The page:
By John Baldoni, chair of the leadership development practice, N2growth
In my writings, I define leadership presence as the “right stuff of leadership,” and, by doing so, I embrace a holistic concept. For me, presence is more surface appeal — as the term executive presence connotes; it denotes a leader’s approach to getting the most out of themselves as well as their team. By that definition of presence encompasses conviction, authority, power, and the application of them through a leader’s actions and words.
You might consider presence as defined by three verbs: be, do, review. Let’s take them one at a time.
1. Be. Authenticity is a reflection of the leader’s inner self, how they comport themselves as well as how they relate to others. Central to being is character, which is basically your sense of accountability and taking responsibility for who you are and what you do. Without such accountability, presence is negligible. That is, you may look good in a suit, but if there is nothing inside the suit, well, there is only emptiness.
2. Do. Leaders are defined by what they do. Most often a leader’s prime responsibility is that of engaging others, guiding them with a sense of purpose and pointing them in the right direction. It’s critical that you accept the consequences of your actions. Those who make excuses are not worthy of our followership. Conversely, those who stand up for what they believe and, most importantly, put people into positions where they can succeed, are worth their weight in gold.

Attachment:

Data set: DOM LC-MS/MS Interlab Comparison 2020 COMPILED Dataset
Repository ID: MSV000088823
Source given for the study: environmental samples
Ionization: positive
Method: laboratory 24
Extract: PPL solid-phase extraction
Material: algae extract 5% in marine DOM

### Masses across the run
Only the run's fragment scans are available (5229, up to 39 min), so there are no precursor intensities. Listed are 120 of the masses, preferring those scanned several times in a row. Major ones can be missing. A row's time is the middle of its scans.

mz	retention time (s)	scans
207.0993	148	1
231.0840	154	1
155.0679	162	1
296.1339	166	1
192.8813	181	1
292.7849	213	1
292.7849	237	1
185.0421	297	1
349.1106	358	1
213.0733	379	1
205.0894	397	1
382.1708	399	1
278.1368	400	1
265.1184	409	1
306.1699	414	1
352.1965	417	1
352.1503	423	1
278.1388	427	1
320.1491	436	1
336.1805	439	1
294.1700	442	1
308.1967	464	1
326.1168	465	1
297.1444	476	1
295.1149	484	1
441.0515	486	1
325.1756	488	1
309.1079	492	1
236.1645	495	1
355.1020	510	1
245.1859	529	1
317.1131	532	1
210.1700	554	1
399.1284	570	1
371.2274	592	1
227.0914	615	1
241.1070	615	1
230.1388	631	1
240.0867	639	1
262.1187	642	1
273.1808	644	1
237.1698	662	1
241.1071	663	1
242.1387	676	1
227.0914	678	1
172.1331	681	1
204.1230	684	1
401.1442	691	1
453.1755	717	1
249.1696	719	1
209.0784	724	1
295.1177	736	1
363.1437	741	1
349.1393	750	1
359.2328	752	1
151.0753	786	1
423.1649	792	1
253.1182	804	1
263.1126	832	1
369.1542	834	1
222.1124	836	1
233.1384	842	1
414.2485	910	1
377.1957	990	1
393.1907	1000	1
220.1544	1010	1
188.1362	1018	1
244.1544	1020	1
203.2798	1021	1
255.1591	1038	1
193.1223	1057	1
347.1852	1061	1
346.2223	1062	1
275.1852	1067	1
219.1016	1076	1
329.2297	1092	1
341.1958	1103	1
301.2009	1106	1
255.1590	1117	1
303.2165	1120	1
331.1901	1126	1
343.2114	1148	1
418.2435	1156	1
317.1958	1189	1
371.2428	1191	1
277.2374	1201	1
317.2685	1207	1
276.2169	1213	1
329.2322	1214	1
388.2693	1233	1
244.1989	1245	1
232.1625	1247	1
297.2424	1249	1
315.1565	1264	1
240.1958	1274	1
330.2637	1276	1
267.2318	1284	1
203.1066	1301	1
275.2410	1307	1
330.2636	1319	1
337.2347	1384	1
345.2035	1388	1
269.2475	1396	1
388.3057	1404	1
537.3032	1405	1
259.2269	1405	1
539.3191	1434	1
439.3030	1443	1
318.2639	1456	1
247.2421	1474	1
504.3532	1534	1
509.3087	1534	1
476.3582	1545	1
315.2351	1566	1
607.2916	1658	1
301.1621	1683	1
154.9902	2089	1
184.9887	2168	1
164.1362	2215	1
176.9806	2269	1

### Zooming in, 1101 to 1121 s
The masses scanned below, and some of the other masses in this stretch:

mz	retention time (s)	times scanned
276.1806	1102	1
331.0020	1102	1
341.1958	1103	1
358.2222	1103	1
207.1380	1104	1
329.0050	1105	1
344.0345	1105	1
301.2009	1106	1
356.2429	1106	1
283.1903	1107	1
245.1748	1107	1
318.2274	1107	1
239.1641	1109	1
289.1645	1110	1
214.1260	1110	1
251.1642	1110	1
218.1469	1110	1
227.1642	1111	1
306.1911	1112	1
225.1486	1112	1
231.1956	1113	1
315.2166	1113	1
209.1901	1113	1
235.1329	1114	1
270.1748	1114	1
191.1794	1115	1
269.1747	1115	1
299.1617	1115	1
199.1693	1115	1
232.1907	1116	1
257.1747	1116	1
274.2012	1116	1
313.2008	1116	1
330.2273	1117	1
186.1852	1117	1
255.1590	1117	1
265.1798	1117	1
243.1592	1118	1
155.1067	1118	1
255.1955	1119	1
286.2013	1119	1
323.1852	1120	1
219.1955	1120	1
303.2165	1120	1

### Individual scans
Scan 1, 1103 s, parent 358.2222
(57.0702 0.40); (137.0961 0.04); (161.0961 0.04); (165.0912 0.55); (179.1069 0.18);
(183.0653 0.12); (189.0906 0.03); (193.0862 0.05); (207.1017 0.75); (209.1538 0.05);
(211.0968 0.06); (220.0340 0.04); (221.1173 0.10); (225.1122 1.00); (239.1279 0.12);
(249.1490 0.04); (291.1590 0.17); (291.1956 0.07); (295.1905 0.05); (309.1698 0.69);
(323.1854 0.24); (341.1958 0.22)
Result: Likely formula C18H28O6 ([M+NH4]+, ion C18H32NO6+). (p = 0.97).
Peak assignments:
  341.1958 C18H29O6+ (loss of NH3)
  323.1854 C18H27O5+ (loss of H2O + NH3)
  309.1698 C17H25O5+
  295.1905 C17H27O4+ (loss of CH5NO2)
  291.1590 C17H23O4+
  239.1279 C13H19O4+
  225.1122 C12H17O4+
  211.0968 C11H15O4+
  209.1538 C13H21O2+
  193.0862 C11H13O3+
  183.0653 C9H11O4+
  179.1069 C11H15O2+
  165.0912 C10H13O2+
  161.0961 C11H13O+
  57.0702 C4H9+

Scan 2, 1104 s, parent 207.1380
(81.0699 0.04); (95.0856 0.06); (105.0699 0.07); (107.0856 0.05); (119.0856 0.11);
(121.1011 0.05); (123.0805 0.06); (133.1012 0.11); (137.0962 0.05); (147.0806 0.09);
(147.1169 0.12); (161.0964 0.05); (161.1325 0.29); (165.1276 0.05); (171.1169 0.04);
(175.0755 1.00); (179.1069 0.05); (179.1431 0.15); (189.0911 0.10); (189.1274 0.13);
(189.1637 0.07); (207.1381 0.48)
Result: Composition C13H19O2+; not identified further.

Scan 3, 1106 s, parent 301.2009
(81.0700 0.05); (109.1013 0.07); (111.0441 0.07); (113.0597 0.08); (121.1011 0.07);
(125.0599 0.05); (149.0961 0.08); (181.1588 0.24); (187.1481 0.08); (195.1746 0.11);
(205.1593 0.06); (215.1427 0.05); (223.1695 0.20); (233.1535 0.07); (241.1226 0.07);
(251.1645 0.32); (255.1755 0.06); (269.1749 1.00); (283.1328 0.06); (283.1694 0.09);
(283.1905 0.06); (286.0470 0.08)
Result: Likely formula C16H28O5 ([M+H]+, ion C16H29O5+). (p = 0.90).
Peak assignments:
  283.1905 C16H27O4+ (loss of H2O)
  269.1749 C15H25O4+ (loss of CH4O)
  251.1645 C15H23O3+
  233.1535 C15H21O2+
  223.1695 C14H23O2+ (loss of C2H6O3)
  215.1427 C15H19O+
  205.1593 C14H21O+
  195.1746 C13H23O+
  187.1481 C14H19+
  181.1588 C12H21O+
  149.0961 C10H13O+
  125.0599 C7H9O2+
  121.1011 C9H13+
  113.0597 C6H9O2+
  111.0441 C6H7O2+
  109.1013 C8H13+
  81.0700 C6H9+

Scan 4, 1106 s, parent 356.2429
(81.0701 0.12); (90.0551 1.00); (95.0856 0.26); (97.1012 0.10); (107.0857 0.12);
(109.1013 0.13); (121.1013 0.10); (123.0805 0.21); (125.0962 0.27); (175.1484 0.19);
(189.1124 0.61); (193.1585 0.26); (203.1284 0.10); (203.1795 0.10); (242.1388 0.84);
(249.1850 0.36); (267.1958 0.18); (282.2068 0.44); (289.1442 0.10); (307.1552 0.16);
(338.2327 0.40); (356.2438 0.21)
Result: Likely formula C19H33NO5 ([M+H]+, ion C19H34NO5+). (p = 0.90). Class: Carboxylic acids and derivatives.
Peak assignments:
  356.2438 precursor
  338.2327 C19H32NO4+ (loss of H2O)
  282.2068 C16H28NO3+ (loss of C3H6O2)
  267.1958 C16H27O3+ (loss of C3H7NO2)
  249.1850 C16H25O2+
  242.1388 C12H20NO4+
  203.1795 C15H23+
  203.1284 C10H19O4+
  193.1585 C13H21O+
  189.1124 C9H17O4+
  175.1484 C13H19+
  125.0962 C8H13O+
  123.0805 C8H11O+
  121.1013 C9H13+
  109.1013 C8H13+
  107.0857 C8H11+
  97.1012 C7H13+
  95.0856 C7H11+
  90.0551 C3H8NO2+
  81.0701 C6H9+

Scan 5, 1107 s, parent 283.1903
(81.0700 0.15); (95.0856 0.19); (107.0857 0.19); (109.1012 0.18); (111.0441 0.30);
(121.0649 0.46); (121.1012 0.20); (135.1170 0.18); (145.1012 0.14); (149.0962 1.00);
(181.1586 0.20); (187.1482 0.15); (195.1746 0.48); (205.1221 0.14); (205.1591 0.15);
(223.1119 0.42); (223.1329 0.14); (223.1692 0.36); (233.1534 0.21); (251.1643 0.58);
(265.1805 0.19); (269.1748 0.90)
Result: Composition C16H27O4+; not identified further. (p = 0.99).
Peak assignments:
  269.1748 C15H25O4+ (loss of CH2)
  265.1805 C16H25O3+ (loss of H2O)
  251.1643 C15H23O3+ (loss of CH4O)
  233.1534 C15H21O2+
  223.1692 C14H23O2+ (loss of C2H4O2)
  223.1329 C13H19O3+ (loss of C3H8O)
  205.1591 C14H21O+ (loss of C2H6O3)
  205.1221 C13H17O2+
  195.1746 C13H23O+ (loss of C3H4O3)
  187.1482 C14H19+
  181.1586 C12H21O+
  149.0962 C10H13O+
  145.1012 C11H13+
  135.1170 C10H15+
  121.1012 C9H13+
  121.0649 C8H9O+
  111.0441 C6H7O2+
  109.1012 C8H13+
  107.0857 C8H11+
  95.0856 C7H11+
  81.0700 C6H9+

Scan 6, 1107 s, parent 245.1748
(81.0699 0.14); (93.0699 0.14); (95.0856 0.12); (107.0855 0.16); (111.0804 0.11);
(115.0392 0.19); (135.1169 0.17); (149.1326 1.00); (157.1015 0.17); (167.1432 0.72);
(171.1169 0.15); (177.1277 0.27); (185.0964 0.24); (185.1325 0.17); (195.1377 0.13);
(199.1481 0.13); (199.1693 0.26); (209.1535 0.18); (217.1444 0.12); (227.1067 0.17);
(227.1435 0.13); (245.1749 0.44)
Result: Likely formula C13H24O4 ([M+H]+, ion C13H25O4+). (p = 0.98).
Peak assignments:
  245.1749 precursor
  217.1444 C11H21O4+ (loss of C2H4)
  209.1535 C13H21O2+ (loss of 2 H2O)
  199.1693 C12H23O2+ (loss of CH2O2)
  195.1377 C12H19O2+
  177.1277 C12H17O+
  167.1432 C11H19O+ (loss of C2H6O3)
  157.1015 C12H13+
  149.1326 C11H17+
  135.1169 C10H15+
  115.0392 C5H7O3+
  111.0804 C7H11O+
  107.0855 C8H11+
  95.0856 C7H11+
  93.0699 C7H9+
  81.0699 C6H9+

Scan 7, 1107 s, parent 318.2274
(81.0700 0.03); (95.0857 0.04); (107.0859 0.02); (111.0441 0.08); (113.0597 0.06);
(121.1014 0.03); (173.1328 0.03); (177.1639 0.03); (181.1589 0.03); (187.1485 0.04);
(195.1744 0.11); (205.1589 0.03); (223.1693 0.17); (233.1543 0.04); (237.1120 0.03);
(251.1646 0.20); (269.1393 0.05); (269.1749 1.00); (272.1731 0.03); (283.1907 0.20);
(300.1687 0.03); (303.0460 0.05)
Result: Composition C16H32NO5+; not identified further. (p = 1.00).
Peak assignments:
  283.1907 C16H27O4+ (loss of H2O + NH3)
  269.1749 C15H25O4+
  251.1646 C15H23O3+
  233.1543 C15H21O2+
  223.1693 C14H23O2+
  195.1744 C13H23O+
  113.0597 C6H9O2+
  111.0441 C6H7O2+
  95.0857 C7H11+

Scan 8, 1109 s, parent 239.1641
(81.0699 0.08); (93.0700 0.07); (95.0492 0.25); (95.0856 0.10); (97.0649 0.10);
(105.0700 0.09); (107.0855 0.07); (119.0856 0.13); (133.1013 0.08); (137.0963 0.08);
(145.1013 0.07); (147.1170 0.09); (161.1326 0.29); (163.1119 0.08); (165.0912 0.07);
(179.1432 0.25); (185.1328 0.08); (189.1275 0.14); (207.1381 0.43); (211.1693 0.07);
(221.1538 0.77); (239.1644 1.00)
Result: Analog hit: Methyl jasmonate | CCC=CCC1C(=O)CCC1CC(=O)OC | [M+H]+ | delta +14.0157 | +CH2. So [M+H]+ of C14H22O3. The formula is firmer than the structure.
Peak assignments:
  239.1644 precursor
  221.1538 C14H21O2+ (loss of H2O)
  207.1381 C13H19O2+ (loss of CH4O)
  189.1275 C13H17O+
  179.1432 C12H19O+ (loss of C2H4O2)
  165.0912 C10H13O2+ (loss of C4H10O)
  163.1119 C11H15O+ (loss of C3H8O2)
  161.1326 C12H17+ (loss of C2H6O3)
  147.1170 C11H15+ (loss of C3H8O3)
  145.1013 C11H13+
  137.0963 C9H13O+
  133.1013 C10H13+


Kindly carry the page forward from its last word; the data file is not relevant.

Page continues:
3. Review. Before you can move forward, you need to know where you have been. And in today’s 24/7 global framework, looking back is not a prized attribute. That leads many individuals and organizations to keep repeating the same mistakes. First, you need to reflect; set aside time to go over what you have done. Then, remember to review. I recall a pharma executive telling me that he had a boss who said the job was never over until you had a briefing with your boss about what went right or wrong, as well as what you learned.
While presence is composed of being, doing, and reviewing, it would be simplistic to consider it a process. It is more about an approach to life. This is a point that David Brooks made in a recent New York Times column where he wrote in regards to a family that had persevered through tragedy by grieving personally as well as doing what they can for others. As Brooks writes, “The art of presence [is] to perform tasks without trying to control or alter the elemental situation.” In other words, change what you can change, and endure through grace what you cannot.
Leadership embraces activism; it is the outcome of a purposeful pursuit of goals. Yet every one of us has experienced adversity in the form of loss, failure, or mistakes. How leaders respond to such crises is what defines them. And here is where presence takes hold. Presence gives the leader the wherewithal — authority and resilience — to battle the odds and endure through being, doing, and reflecting.